Proposed Key Components of a Future Pre-Cert Program:
The FDA’s Total Product Lifecycle (TPLC) approach enables the evaluation and monitoring of a software product from its premarket development to postmarket performance, along with continued demonstration of the organization’s excellence. Learn more about this approach in the version 1.0 working model (PDF).
- Excellence Appraisal: Identifying the objective criteria and methodology that the FDA will use to pre-certify a company and decide whether a company can keep its precertification status.
The FDA is currently basing the Pilot Program’s criteria on five excellence principles: patient safety, product quality, clinical responsibility, cybersecurity responsibility, and proactive culture. The FDA is currently considering two levels of precertification based on how a company meets the excellence principles and whether it has demonstrated a track record in delivering safe and effective software products.
- Review Determination: Developing a risk-based framework so a precertified company can determine the premarket review pathway for their products. Potentially precertified companies could market their lower-risk devices without the FDA’s premarket review or only a streamlined premarket review based on the company’s precertification level and International Medical Device Regulators Forum (IMDRF) risk categorization.
The FDA is planning to leverage the IMDRF framework, to the extent consistent with current statutory authority, to help determine the risk categorization of a SaMD product, incorporating information about the medical purpose of the SaMD and the seriousness of the medical condition that the SaMD is intended to treat.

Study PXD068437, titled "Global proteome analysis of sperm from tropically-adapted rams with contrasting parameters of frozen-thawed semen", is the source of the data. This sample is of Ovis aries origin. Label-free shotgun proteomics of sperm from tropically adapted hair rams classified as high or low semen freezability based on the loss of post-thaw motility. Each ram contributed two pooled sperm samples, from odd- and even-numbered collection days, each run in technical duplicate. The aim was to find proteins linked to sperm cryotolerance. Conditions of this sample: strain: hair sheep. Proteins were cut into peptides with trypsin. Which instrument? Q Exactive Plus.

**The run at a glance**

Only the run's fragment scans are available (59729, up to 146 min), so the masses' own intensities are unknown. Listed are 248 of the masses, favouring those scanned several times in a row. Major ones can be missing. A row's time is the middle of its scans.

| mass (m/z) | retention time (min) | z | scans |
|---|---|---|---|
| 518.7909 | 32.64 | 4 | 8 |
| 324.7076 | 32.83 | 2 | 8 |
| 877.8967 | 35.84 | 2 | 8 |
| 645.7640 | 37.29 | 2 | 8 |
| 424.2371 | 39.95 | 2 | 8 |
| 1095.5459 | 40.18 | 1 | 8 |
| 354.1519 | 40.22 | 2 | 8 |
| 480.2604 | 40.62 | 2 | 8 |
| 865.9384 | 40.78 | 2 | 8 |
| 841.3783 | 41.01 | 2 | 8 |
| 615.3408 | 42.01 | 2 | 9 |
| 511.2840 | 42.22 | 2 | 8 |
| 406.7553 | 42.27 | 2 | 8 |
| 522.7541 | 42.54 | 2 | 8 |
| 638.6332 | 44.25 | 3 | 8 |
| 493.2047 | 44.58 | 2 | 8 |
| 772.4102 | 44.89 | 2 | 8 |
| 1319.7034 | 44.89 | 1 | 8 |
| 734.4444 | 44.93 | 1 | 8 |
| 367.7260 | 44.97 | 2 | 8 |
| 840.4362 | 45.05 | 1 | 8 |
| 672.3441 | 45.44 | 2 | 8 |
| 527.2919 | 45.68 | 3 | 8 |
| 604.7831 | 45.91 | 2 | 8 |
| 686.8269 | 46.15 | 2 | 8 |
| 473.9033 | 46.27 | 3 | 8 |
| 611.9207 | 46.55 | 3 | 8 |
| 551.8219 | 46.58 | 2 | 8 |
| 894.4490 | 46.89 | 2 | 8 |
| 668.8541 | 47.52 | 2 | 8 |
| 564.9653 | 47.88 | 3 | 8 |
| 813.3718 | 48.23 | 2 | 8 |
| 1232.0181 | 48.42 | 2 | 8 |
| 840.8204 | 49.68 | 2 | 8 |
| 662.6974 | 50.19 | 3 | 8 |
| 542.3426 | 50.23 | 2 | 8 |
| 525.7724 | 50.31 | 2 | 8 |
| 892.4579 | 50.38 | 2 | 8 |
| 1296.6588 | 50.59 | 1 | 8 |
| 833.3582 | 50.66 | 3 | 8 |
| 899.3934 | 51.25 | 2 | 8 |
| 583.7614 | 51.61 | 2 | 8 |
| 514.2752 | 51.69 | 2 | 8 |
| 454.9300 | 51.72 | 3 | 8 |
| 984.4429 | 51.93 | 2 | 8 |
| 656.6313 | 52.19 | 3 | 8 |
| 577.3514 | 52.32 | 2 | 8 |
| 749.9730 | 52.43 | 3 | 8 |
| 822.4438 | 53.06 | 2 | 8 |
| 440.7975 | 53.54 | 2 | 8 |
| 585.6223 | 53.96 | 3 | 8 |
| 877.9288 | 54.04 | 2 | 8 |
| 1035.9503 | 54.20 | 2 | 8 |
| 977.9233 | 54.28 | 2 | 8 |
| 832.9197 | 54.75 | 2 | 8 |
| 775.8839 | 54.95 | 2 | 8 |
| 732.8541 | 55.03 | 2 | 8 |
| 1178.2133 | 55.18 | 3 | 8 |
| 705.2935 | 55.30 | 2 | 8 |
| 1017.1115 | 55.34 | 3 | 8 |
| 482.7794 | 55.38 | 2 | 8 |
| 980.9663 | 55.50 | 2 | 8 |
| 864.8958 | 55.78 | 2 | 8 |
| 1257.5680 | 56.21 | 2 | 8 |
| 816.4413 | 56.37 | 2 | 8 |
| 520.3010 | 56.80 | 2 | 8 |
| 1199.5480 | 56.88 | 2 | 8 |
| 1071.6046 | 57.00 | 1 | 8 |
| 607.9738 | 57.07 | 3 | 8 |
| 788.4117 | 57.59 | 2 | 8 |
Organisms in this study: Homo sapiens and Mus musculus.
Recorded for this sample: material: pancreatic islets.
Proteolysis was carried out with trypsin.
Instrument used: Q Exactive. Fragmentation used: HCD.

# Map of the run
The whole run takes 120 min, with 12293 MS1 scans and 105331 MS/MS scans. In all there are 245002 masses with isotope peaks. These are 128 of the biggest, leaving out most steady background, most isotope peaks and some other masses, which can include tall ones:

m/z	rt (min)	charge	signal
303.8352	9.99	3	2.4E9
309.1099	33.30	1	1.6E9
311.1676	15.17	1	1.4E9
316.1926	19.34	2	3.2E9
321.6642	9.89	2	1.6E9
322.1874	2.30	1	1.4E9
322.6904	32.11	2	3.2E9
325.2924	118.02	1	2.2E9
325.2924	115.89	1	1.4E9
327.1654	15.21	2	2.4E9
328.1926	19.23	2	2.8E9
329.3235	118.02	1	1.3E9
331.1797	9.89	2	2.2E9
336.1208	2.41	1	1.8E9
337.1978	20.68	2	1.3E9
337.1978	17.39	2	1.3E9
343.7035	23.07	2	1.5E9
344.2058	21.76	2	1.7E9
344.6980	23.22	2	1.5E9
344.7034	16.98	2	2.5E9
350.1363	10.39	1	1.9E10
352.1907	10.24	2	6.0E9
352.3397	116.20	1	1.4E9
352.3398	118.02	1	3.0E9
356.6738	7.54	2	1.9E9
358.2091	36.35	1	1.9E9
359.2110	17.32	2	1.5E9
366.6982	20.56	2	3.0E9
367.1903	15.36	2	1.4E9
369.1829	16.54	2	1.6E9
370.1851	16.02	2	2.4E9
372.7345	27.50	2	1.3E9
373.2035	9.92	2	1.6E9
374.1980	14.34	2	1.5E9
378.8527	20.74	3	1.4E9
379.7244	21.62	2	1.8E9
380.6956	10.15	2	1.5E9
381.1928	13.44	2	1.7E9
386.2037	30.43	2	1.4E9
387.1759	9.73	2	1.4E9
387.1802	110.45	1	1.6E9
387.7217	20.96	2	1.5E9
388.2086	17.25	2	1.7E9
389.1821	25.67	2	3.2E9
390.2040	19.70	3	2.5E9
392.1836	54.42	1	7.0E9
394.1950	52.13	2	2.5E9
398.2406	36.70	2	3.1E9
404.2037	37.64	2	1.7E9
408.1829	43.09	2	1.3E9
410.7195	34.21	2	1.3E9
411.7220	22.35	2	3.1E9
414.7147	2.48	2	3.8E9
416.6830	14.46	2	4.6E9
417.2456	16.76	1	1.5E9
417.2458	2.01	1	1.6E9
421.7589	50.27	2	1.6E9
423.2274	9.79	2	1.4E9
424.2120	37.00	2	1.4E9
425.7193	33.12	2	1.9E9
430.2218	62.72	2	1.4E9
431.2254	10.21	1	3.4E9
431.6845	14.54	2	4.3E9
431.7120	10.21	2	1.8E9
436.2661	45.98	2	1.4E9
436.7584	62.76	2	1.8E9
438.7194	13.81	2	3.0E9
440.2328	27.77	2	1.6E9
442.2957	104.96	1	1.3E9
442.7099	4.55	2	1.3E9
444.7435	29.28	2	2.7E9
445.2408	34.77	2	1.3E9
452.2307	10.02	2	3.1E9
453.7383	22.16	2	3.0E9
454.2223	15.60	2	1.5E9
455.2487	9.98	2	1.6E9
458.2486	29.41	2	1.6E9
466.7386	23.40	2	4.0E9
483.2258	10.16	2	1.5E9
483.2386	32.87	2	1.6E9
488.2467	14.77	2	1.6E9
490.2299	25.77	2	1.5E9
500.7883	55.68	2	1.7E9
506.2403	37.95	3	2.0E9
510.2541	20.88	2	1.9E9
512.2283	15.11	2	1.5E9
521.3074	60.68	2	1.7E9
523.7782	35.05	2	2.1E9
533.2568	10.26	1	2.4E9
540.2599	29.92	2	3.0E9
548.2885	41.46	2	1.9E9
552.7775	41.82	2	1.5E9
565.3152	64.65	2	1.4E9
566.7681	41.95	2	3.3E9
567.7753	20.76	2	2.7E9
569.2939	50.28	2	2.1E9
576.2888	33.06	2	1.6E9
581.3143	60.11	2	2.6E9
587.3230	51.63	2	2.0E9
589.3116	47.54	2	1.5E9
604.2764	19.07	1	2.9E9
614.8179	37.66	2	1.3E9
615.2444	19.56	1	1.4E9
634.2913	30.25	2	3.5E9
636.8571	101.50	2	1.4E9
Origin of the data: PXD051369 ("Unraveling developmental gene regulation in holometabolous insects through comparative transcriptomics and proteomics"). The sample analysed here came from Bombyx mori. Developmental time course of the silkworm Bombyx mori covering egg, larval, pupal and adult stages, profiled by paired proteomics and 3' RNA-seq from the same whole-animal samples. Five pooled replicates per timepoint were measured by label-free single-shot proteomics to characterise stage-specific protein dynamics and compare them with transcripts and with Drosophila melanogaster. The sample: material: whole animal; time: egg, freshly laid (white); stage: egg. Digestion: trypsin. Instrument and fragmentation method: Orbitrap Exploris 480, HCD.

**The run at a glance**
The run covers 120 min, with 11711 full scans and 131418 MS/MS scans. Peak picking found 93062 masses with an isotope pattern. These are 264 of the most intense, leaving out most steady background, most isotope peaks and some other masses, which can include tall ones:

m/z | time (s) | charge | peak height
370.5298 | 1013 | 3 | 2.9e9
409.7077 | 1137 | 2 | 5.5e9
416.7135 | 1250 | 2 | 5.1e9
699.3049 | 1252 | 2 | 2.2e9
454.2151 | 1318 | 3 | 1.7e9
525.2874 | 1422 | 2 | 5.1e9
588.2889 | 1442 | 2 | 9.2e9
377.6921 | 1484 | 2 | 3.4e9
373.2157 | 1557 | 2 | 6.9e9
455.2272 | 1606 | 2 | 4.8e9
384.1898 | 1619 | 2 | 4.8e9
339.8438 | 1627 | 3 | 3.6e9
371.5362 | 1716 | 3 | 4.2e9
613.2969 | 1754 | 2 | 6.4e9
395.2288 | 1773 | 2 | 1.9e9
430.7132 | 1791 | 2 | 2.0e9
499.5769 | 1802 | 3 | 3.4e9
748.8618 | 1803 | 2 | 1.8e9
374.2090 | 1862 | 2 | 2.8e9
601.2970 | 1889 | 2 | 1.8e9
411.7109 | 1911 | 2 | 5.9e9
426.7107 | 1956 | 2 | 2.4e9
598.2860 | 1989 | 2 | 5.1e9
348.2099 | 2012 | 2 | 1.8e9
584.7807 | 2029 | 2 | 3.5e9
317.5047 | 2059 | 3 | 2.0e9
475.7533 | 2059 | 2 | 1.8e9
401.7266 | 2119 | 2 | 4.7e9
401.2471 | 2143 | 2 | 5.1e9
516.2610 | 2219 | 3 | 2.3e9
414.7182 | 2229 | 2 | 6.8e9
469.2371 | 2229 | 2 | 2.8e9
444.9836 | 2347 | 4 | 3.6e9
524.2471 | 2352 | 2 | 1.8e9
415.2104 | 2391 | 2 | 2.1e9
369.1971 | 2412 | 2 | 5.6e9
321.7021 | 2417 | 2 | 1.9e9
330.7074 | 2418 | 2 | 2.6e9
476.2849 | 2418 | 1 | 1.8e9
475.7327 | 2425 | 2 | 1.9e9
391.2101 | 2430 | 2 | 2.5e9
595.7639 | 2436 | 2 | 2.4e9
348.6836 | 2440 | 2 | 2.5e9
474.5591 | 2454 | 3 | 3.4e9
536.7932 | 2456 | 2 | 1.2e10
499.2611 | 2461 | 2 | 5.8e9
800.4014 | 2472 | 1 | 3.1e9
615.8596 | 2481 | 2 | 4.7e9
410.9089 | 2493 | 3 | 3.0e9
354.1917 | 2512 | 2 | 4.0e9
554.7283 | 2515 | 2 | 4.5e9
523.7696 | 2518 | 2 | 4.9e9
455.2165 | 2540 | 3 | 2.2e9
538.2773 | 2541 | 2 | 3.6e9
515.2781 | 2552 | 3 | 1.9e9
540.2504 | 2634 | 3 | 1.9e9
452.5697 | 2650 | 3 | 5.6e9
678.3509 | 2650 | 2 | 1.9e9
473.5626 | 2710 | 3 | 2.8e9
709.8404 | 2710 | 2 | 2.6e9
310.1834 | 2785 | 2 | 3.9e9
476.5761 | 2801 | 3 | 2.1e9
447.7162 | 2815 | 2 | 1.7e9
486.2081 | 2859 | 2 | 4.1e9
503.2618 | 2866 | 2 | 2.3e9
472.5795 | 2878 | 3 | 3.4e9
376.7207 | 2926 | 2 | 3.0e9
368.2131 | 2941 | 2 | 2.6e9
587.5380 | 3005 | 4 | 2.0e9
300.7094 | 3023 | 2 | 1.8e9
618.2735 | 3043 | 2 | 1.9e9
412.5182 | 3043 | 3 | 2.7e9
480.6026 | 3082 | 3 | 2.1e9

The FDA is also considering appropriate means to educate patients and providers about the premarket review and postmarket monitoring obligations for each SaMD risk category.
- Streamlined Review: Identifying the type of information that a precertified company would include in its premarket submission for the FDA to review software products for safety and effectiveness before patients access them.
The FDA is exploring using an interactive streamlined review of a SaMD with information the agency already has gained from the process to precertify a company, and additional information the company would share about the SaMD’s product performance, clinical association between the SaMD output and a clinical condition, and safety measures.
- Real-world Performance: Identifying the type of information that may be available to or accessibly by a precertified company about how its software product is performing with patients to support the regulatory status of the product and new and evolving product functions.
The FDA is considering how best to work with a company to collect and interpret real-world information about a SaMD and to evolve the product’s safety and effectiveness to address any emerging risks. The sources of real world performance data may include information about a user’s experience, software performance data, and clinical outcomes.”